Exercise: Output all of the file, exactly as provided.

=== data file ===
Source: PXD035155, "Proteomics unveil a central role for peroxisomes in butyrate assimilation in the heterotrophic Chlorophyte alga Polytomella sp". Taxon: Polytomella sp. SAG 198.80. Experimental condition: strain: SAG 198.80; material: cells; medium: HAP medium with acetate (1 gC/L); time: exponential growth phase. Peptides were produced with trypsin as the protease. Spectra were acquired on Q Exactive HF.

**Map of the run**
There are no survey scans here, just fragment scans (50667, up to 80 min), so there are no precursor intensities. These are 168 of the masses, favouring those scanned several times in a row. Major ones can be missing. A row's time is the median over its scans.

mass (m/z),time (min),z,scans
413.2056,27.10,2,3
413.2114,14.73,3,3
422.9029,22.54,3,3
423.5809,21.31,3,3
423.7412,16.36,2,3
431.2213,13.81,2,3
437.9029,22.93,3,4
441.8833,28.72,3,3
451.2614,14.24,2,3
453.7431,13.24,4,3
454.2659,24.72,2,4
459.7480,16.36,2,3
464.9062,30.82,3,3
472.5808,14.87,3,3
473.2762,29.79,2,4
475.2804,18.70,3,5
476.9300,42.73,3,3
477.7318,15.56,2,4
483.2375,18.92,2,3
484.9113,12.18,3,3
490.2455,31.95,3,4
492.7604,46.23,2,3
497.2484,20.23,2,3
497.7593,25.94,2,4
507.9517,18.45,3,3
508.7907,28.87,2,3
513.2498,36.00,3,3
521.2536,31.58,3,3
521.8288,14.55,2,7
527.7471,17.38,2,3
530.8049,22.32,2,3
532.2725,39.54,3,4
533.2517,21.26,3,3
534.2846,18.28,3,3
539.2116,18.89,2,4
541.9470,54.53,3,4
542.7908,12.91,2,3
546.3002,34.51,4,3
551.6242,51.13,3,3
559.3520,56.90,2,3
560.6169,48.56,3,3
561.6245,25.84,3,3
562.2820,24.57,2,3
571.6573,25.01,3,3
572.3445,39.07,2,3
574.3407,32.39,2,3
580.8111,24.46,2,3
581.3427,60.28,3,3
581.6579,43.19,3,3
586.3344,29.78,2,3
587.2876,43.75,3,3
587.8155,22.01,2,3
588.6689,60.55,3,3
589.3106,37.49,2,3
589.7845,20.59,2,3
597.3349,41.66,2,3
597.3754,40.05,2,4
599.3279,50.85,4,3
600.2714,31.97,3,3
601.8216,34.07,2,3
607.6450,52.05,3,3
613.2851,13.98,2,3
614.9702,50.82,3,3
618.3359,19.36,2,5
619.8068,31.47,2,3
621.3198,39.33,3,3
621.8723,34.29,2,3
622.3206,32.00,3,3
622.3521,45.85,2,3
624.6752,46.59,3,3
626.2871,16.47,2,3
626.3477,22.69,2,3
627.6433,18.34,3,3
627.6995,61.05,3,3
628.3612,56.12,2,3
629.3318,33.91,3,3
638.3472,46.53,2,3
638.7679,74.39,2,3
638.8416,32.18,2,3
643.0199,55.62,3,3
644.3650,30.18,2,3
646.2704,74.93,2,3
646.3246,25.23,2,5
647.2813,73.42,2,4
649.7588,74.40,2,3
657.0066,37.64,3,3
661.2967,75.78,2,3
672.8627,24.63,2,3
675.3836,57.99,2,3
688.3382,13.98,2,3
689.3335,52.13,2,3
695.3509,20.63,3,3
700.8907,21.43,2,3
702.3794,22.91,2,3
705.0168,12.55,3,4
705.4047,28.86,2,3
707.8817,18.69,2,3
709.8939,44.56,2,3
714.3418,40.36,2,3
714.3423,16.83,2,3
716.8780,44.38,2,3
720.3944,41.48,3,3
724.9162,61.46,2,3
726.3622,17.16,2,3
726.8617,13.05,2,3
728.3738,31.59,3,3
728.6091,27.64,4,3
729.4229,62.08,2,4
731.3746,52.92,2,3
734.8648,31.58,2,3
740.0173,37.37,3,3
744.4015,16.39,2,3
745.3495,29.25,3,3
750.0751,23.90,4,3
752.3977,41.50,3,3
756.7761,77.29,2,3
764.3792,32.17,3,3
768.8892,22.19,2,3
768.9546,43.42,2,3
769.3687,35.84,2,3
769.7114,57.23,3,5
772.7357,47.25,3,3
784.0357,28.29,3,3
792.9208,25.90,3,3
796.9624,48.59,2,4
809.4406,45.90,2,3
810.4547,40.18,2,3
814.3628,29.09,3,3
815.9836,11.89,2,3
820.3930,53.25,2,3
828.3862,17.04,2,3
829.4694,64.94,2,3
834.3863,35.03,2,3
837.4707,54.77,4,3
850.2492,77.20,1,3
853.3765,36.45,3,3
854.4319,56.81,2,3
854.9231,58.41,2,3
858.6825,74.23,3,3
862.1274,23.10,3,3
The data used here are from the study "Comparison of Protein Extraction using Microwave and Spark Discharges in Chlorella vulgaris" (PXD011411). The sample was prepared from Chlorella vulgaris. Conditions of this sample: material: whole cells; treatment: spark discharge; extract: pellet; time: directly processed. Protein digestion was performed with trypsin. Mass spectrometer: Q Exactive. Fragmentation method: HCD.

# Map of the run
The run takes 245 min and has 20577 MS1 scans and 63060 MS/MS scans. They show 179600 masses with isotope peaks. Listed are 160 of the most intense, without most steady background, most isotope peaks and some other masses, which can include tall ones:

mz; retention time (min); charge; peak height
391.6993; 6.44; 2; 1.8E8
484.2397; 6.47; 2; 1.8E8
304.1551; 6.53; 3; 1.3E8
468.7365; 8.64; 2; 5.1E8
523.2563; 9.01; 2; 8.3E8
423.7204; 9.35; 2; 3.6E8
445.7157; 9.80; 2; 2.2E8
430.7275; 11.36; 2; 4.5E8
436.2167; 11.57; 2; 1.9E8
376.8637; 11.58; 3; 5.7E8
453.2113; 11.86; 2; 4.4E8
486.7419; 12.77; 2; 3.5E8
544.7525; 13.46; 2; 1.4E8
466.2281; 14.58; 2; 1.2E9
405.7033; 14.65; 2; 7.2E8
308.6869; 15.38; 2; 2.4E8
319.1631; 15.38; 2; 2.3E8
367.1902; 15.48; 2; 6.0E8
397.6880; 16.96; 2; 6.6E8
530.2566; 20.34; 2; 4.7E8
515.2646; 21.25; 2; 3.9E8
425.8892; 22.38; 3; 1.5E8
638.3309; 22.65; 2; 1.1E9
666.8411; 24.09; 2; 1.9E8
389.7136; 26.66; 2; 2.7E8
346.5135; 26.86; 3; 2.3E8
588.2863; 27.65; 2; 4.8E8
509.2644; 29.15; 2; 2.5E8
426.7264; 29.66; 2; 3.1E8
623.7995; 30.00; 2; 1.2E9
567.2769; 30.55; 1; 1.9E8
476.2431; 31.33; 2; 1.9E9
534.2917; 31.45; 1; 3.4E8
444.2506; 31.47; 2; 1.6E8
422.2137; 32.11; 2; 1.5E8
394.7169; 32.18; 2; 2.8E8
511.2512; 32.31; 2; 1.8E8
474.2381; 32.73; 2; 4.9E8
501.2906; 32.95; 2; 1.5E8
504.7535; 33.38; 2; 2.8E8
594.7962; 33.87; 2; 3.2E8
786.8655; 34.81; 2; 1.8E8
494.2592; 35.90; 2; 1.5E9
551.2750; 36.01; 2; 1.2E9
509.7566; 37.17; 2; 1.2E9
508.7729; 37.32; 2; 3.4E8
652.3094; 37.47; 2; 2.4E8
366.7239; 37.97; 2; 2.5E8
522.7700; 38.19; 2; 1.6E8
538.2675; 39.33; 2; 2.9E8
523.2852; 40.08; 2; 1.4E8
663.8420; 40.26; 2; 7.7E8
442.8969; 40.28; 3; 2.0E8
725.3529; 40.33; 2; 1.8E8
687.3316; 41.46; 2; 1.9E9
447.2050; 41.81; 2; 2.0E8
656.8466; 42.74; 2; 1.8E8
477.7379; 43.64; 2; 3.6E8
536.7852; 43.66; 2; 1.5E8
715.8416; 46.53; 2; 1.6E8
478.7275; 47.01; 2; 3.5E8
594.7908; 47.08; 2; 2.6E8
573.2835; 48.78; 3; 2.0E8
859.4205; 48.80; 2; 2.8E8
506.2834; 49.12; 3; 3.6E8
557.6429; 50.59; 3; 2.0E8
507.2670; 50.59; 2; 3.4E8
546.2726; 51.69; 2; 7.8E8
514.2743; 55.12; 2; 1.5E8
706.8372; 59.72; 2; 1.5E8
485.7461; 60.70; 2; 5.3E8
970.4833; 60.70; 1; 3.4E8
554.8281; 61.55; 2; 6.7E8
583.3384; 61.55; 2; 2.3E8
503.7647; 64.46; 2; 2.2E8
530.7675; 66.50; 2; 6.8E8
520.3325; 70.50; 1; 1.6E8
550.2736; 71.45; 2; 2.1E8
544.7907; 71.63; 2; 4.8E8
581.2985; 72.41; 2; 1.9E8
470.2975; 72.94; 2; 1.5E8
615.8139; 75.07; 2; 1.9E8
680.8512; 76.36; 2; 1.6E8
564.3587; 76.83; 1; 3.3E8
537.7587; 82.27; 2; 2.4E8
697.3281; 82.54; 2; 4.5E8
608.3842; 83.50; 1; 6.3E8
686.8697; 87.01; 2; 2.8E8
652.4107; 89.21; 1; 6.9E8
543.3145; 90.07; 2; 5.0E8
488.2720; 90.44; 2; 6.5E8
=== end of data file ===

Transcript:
Source: PXD035155, "Proteomics unveil a central role for peroxisomes in butyrate assimilation in the heterotrophic Chlorophyte alga Polytomella sp". Taxon: Polytomella sp. SAG 198.80. Experimental condition: strain: SAG 198.80; material: cells; medium: HAP medium with acetate (1 gC/L); time: exponential growth phase. Peptides were produced with trypsin as the protease. Spectra were acquired on Q Exactive HF.

**Map of the run**
There are no survey scans here, just fragment scans (50667, up to 80 min), so there are no precursor intensities. These are 168 of the masses, favouring those scanned several times in a row. Major ones can be missing. A row's time is the median over its scans.

mass (m/z),time (min),z,scans
413.2056,27.10,2,3
413.2114,14.73,3,3
422.9029,22.54,3,3
423.5809,21.31,3,3
423.7412,16.36,2,3
431.2213,13.81,2,3
437.9029,22.93,3,4
441.8833,28.72,3,3
451.2614,14.24,2,3
453.7431,13.24,4,3
454.2659,24.72,2,4
459.7480,16.36,2,3
464.9062,30.82,3,3
472.5808,14.87,3,3
473.2762,29.79,2,4
475.2804,18.70,3,5
476.9300,42.73,3,3
477.7318,15.56,2,4
483.2375,18.92,2,3
484.9113,12.18,3,3
490.2455,31.95,3,4
492.7604,46.23,2,3
497.2484,20.23,2,3
497.7593,25.94,2,4
507.9517,18.45,3,3
508.7907,28.87,2,3
513.2498,36.00,3,3
521.2536,31.58,3,3
521.8288,14.55,2,7
527.7471,17.38,2,3
530.8049,22.32,2,3
532.2725,39.54,3,4
533.2517,21.26,3,3
534.2846,18.28,3,3
539.2116,18.89,2,4
541.9470,54.53,3,4
542.7908,12.91,2,3
546.3002,34.51,4,3
551.6242,51.13,3,3
559.3520,56.90,2,3
560.6169,48.56,3,3
561.6245,25.84,3,3
562.2820,24.57,2,3
571.6573,25.01,3,3
572.3445,39.07,2,3
574.3407,32.39,2,3
580.8111,24.46,2,3
581.3427,60.28,3,3
581.6579,43.19,3,3
586.3344,29.78,2,3
587.2876,43.75,3,3
587.8155,22.01,2,3
588.6689,60.55,3,3
589.3106,37.49,2,3
589.7845,20.59,2,3
597.3349,41.66,2,3
597.3754,40.05,2,4
599.3279,50.85,4,3
600.2714,31.97,3,3
601.8216,34.07,2,3
607.6450,52.05,3,3
613.2851,13.98,2,3
614.9702,50.82,3,3
618.3359,19.36,2,5
619.8068,31.47,2,3
621.3198,39.33,3,3
621.8723,34.29,2,3
622.3206,32.00,3,3
622.3521,45.85,2,3
624.6752,46.59,3,3
626.2871,16.47,2,3
626.3477,22.69,2,3
627.6433,18.34,3,3
627.6995,61.05,3,3
628.3612,56.12,2,3
629.3318,33.91,3,3
638.3472,46.53,2,3
638.7679,74.39,2,3
638.8416,32.18,2,3
643.0199,55.62,3,3
644.3650,30.18,2,3
646.2704,74.93,2,3
646.3246,25.23,2,5
647.2813,73.42,2,4
649.7588,74.40,2,3
657.0066,37.64,3,3
661.2967,75.78,2,3
672.8627,24.63,2,3
675.3836,57.99,2,3
688.3382,13.98,2,3
689.3335,52.13,2,3
695.3509,20.63,3,3
700.8907,21.43,2,3
702.3794,22.91,2,3
705.0168,12.55,3,4
705.4047,28.86,2,3
707.8817,18.69,2,3
709.8939,44.56,2,3
714.3418,40.36,2,3
714.3423,16.83,2,3
716.8780,44.38,2,3
720.3944,41.48,3,3
724.9162,61.46,2,3
726.3622,17.16,2,3
726.8617,13.05,2,3
728.3738,31.59,3,3
728.6091,27.64,4,3
729.4229,62.08,2,4
731.3746,52.92,2,3
734.8648,31.58,2,3
740.0173,37.37,3,3
744.4015,16.39,2,3
745.3495,29.25,3,3
750.0751,23.90,4,3
752.3977,41.50,3,3
756.7761,77.29,2,3
764.3792,32.17,3,3
768.8892,22.19,2,3
768.9546,43.42,2,3
769.3687,35.84,2,3
769.7114,57.23,3,5
772.7357,47.25,3,3
784.0357,28.29,3,3
792.9208,25.90,3,3
796.9624,48.59,2,4
809.4406,45.90,2,3
810.4547,40.18,2,3
814.3628,29.09,3,3
815.9836,11.89,2,3
820.3930,53.25,2,3
828.3862,17.04,2,3
829.4694,64.94,2,3
834.3863,35.03,2,3
837.4707,54.77,4,3
850.2492,77.20,1,3
853.3765,36.45,3,3
854.4319,56.81,2,3
854.9231,58.41,2,3
858.6825,74.23,3,3
862.1274,23.10,3,3
The data used here are from the study "Comparison of Protein Extraction using Microwave and Spark Discharges in Chlorella vulgaris" (PXD011411). The sample was prepared from Chlorella vulgaris. Conditions of this sample: material: whole cells; treatment: spark discharge; extract: pellet; time: directly processed. Protein digestion was performed with trypsin. Mass spectrometer: Q Exactive. Fragmentation method: HCD.

# Map of the run
The run takes 245 min and has 20577 MS1 scans and 63060 MS/MS scans. They show 179600 masses with isotope peaks. Listed are 160 of the most intense, without most steady background, most isotope peaks and some other masses, which can include tall ones:

mz; retention time (min); charge; peak height
391.6993; 6.44; 2; 1.8E8
484.2397; 6.47; 2; 1.8E8
304.1551; 6.53; 3; 1.3E8
468.7365; 8.64; 2; 5.1E8
523.2563; 9.01; 2; 8.3E8
423.7204; 9.35; 2; 3.6E8
445.7157; 9.80; 2; 2.2E8
430.7275; 11.36; 2; 4.5E8
436.2167; 11.57; 2; 1.9E8
376.8637; 11.58; 3; 5.7E8
453.2113; 11.86; 2; 4.4E8
486.7419; 12.77; 2; 3.5E8
544.7525; 13.46; 2; 1.4E8
466.2281; 14.58; 2; 1.2E9
405.7033; 14.65; 2; 7.2E8
308.6869; 15.38; 2; 2.4E8
319.1631; 15.38; 2; 2.3E8
367.1902; 15.48; 2; 6.0E8
397.6880; 16.96; 2; 6.6E8
530.2566; 20.34; 2; 4.7E8
515.2646; 21.25; 2; 3.9E8
425.8892; 22.38; 3; 1.5E8
638.3309; 22.65; 2; 1.1E9
666.8411; 24.09; 2; 1.9E8
389.7136; 26.66; 2; 2.7E8
346.5135; 26.86; 3; 2.3E8
588.2863; 27.65; 2; 4.8E8
509.2644; 29.15; 2; 2.5E8
426.7264; 29.66; 2; 3.1E8
623.7995; 30.00; 2; 1.2E9
567.2769; 30.55; 1; 1.9E8
476.2431; 31.33; 2; 1.9E9
534.2917; 31.45; 1; 3.4E8
444.2506; 31.47; 2; 1.6E8
422.2137; 32.11; 2; 1.5E8
394.7169; 32.18; 2; 2.8E8
511.2512; 32.31; 2; 1.8E8
474.2381; 32.73; 2; 4.9E8
501.2906; 32.95; 2; 1.5E8
504.7535; 33.38; 2; 2.8E8
594.7962; 33.87; 2; 3.2E8
786.8655; 34.81; 2; 1.8E8
494.2592; 35.90; 2; 1.5E9
551.2750; 36.01; 2; 1.2E9
509.7566; 37.17; 2; 1.2E9
508.7729; 37.32; 2; 3.4E8
652.3094; 37.47; 2; 2.4E8
366.7239; 37.97; 2; 2.5E8
522.7700; 38.19; 2; 1.6E8
538.2675; 39.33; 2; 2.9E8
523.2852; 40.08; 2; 1.4E8
663.8420; 40.26; 2; 7.7E8
442.8969; 40.28; 3; 2.0E8
725.3529; 40.33; 2; 1.8E8
687.3316; 41.46; 2; 1.9E9
447.2050; 41.81; 2; 2.0E8
656.8466; 42.74; 2; 1.8E8
477.7379; 43.64; 2; 3.6E8
536.7852; 43.66; 2; 1.5E8
715.8416; 46.53; 2; 1.6E8
478.7275; 47.01; 2; 3.5E8
594.7908; 47.08; 2; 2.6E8
573.2835; 48.78; 3; 2.0E8
859.4205; 48.80; 2; 2.8E8
506.2834; 49.12; 3; 3.6E8
557.6429; 50.59; 3; 2.0E8
507.2670; 50.59; 2; 3.4E8
546.2726; 51.69; 2; 7.8E8
514.2743; 55.12; 2; 1.5E8
706.8372; 59.72; 2; 1.5E8
485.7461; 60.70; 2; 5.3E8
970.4833; 60.70; 1; 3.4E8
554.8281; 61.55; 2; 6.7E8
583.3384; 61.55; 2; 2.3E8
503.7647; 64.46; 2; 2.2E8
530.7675; 66.50; 2; 6.8E8
520.3325; 70.50; 1; 1.6E8
550.2736; 71.45; 2; 2.1E8
544.7907; 71.63; 2; 4.8E8
581.2985; 72.41; 2; 1.9E8
470.2975; 72.94; 2; 1.5E8
615.8139; 75.07; 2; 1.9E8
680.8512; 76.36; 2; 1.6E8
564.3587; 76.83; 1; 3.3E8
537.7587; 82.27; 2; 2.4E8
697.3281; 82.54; 2; 4.5E8
608.3842; 83.50; 1; 6.3E8
686.8697; 87.01; 2; 2.8E8
652.4107; 89.21; 1; 6.9E8
543.3145; 90.07; 2; 5.0E8
488.2720; 90.44; 2; 6.5E8